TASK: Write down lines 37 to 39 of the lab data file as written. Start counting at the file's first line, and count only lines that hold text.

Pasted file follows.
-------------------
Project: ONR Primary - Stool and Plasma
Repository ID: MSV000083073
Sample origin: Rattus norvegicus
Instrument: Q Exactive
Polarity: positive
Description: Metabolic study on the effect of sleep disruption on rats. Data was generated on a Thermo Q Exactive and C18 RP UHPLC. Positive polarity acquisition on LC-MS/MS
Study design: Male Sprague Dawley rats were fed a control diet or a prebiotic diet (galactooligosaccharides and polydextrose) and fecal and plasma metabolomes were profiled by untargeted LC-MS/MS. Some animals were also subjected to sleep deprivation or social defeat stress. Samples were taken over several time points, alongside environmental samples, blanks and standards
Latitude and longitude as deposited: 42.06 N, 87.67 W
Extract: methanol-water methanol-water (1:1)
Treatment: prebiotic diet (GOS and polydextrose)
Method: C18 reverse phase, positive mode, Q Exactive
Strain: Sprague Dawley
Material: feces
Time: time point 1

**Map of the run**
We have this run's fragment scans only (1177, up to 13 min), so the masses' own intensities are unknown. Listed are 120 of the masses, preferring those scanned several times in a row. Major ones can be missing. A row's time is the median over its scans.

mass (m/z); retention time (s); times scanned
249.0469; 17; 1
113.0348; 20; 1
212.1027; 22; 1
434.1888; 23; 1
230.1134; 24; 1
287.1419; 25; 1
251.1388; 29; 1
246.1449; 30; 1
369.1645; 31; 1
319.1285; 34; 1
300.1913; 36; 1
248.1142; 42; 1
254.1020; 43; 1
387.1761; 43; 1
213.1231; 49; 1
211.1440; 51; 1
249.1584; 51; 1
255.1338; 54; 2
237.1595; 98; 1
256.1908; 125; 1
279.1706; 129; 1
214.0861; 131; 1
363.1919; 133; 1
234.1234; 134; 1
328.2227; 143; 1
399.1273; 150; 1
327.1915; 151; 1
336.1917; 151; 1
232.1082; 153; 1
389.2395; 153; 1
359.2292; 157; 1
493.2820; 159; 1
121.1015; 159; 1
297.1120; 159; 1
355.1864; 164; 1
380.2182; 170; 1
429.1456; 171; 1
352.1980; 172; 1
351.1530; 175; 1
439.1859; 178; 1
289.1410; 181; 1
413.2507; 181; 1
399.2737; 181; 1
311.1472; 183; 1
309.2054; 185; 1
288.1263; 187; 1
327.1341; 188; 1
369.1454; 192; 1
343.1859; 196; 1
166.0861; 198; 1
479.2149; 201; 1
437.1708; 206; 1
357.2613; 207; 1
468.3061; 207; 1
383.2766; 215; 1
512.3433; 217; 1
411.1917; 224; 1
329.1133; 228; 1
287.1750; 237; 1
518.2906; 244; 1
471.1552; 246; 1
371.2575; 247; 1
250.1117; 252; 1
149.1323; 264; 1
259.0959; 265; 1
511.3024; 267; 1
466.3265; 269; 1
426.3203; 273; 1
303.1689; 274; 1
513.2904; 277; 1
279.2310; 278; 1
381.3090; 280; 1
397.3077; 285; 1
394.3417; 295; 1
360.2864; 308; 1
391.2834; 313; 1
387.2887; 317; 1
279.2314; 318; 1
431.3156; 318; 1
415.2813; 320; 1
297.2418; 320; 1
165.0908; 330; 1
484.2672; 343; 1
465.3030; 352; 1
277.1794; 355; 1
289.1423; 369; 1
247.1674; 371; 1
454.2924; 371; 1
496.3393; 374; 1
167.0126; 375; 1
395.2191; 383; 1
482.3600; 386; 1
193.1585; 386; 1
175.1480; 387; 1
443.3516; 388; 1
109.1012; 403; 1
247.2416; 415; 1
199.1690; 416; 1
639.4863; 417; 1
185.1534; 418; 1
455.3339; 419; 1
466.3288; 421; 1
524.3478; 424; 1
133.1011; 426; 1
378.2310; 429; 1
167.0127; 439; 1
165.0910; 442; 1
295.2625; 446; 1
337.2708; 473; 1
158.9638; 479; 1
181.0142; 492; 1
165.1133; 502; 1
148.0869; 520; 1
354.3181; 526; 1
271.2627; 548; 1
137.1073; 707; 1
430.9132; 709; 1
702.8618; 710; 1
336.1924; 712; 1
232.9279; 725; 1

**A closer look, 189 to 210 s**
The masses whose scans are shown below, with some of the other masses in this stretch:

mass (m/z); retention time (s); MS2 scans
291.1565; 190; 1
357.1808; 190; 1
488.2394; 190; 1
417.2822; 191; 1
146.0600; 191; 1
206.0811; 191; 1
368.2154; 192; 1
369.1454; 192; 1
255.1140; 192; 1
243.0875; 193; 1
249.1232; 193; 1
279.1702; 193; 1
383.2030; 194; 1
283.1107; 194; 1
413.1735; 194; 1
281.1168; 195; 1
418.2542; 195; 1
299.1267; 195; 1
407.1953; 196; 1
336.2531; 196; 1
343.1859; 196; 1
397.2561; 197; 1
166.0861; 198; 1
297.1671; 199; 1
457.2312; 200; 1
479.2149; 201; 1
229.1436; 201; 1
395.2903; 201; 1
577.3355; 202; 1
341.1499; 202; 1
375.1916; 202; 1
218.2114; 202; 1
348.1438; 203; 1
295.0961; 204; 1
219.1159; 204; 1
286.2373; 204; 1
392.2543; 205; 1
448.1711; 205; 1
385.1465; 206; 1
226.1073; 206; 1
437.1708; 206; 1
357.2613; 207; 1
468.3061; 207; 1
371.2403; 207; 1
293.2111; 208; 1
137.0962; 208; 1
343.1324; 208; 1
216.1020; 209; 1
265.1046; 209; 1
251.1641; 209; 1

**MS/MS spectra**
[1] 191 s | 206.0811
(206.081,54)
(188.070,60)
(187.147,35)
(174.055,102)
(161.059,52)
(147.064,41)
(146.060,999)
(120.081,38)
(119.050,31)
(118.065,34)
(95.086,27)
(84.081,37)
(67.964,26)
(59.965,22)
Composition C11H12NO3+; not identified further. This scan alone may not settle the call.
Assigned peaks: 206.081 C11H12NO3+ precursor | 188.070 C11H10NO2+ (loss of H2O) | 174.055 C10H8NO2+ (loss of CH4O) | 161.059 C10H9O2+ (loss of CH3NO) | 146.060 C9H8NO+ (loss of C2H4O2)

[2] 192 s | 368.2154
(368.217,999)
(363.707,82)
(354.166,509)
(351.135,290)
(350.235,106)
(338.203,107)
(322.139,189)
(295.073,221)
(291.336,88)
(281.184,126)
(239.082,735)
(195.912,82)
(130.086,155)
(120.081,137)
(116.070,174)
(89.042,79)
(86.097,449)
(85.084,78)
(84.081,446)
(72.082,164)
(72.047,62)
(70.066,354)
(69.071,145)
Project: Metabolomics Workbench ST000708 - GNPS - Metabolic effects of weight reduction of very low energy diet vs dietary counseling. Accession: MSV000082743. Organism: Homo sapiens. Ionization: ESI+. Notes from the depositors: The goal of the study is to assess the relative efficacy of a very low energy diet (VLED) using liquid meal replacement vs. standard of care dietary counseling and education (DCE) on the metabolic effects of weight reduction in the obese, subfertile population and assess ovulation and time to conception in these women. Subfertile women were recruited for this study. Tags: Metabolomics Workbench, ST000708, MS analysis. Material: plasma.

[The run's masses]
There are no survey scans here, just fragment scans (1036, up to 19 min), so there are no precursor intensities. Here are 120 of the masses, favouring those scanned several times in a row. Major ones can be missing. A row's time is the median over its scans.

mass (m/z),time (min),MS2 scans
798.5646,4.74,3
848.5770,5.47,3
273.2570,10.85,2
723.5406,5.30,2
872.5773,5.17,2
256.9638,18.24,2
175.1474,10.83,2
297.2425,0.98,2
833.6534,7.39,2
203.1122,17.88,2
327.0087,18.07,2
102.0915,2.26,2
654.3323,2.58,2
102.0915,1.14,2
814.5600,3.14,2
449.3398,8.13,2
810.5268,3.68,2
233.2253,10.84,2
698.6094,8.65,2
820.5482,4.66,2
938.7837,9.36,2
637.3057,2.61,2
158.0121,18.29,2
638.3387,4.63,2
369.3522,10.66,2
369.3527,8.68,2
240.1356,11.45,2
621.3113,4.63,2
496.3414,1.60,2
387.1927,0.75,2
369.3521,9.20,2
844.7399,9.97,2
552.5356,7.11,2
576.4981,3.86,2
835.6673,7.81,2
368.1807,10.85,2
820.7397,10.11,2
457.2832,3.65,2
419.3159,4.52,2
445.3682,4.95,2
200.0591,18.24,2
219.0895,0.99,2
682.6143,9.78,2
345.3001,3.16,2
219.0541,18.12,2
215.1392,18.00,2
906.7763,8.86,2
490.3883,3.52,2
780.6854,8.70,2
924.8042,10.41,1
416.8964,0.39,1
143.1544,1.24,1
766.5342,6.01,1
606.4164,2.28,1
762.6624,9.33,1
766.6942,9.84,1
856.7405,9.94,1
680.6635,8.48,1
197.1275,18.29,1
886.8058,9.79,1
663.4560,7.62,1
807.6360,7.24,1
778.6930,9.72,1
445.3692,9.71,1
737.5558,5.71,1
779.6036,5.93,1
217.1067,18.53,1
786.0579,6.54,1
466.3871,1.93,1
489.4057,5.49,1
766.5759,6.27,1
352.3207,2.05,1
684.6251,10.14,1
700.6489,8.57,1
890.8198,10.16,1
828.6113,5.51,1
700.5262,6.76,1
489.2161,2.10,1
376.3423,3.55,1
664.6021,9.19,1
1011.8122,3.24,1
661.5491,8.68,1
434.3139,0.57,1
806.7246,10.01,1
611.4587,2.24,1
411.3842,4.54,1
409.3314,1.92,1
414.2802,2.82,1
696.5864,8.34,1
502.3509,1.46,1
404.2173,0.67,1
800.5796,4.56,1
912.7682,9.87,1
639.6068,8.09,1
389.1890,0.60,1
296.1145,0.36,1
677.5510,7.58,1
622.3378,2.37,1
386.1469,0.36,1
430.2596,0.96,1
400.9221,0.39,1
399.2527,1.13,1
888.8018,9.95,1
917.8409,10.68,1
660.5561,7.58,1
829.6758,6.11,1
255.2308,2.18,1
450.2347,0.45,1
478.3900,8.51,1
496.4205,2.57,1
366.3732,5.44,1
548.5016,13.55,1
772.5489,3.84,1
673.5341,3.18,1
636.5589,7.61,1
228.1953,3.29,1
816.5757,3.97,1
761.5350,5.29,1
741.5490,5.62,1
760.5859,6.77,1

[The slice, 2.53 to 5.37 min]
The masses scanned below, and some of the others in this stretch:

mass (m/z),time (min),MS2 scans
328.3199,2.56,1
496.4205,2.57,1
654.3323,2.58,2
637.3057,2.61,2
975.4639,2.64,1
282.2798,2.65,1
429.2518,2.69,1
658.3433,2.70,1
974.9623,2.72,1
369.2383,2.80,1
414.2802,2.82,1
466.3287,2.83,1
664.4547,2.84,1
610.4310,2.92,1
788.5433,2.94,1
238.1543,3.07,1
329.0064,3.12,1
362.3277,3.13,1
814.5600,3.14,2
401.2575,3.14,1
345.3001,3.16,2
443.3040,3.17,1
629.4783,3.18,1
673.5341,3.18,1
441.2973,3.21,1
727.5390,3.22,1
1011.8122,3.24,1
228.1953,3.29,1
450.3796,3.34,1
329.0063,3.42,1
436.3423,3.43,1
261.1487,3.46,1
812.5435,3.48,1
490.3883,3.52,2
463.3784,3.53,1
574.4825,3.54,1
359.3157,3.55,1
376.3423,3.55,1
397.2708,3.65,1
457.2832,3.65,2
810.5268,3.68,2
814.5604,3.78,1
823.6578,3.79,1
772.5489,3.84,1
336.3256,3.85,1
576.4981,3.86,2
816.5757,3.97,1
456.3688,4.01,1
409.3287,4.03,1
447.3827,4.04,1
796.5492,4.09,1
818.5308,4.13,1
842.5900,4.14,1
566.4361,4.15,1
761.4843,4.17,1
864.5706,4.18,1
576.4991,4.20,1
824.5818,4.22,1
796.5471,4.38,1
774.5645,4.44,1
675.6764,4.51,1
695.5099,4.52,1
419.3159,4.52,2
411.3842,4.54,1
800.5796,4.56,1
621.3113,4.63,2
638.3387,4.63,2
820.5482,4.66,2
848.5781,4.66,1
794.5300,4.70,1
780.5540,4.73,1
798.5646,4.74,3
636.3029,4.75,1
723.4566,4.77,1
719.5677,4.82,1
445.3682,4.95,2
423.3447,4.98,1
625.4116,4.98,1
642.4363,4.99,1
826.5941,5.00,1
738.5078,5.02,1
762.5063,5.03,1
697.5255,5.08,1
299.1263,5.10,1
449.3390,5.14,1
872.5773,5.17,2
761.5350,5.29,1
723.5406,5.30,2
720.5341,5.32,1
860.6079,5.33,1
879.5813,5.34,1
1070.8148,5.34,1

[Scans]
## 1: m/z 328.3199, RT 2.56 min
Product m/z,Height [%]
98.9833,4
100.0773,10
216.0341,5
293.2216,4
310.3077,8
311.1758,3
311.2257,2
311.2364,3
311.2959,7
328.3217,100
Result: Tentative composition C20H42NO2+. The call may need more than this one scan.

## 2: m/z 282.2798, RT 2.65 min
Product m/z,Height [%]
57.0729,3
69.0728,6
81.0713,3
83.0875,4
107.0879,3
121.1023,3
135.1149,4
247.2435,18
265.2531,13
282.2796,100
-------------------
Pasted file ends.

256.1908; 125; 1
279.1706; 129; 1
214.0861; 131; 1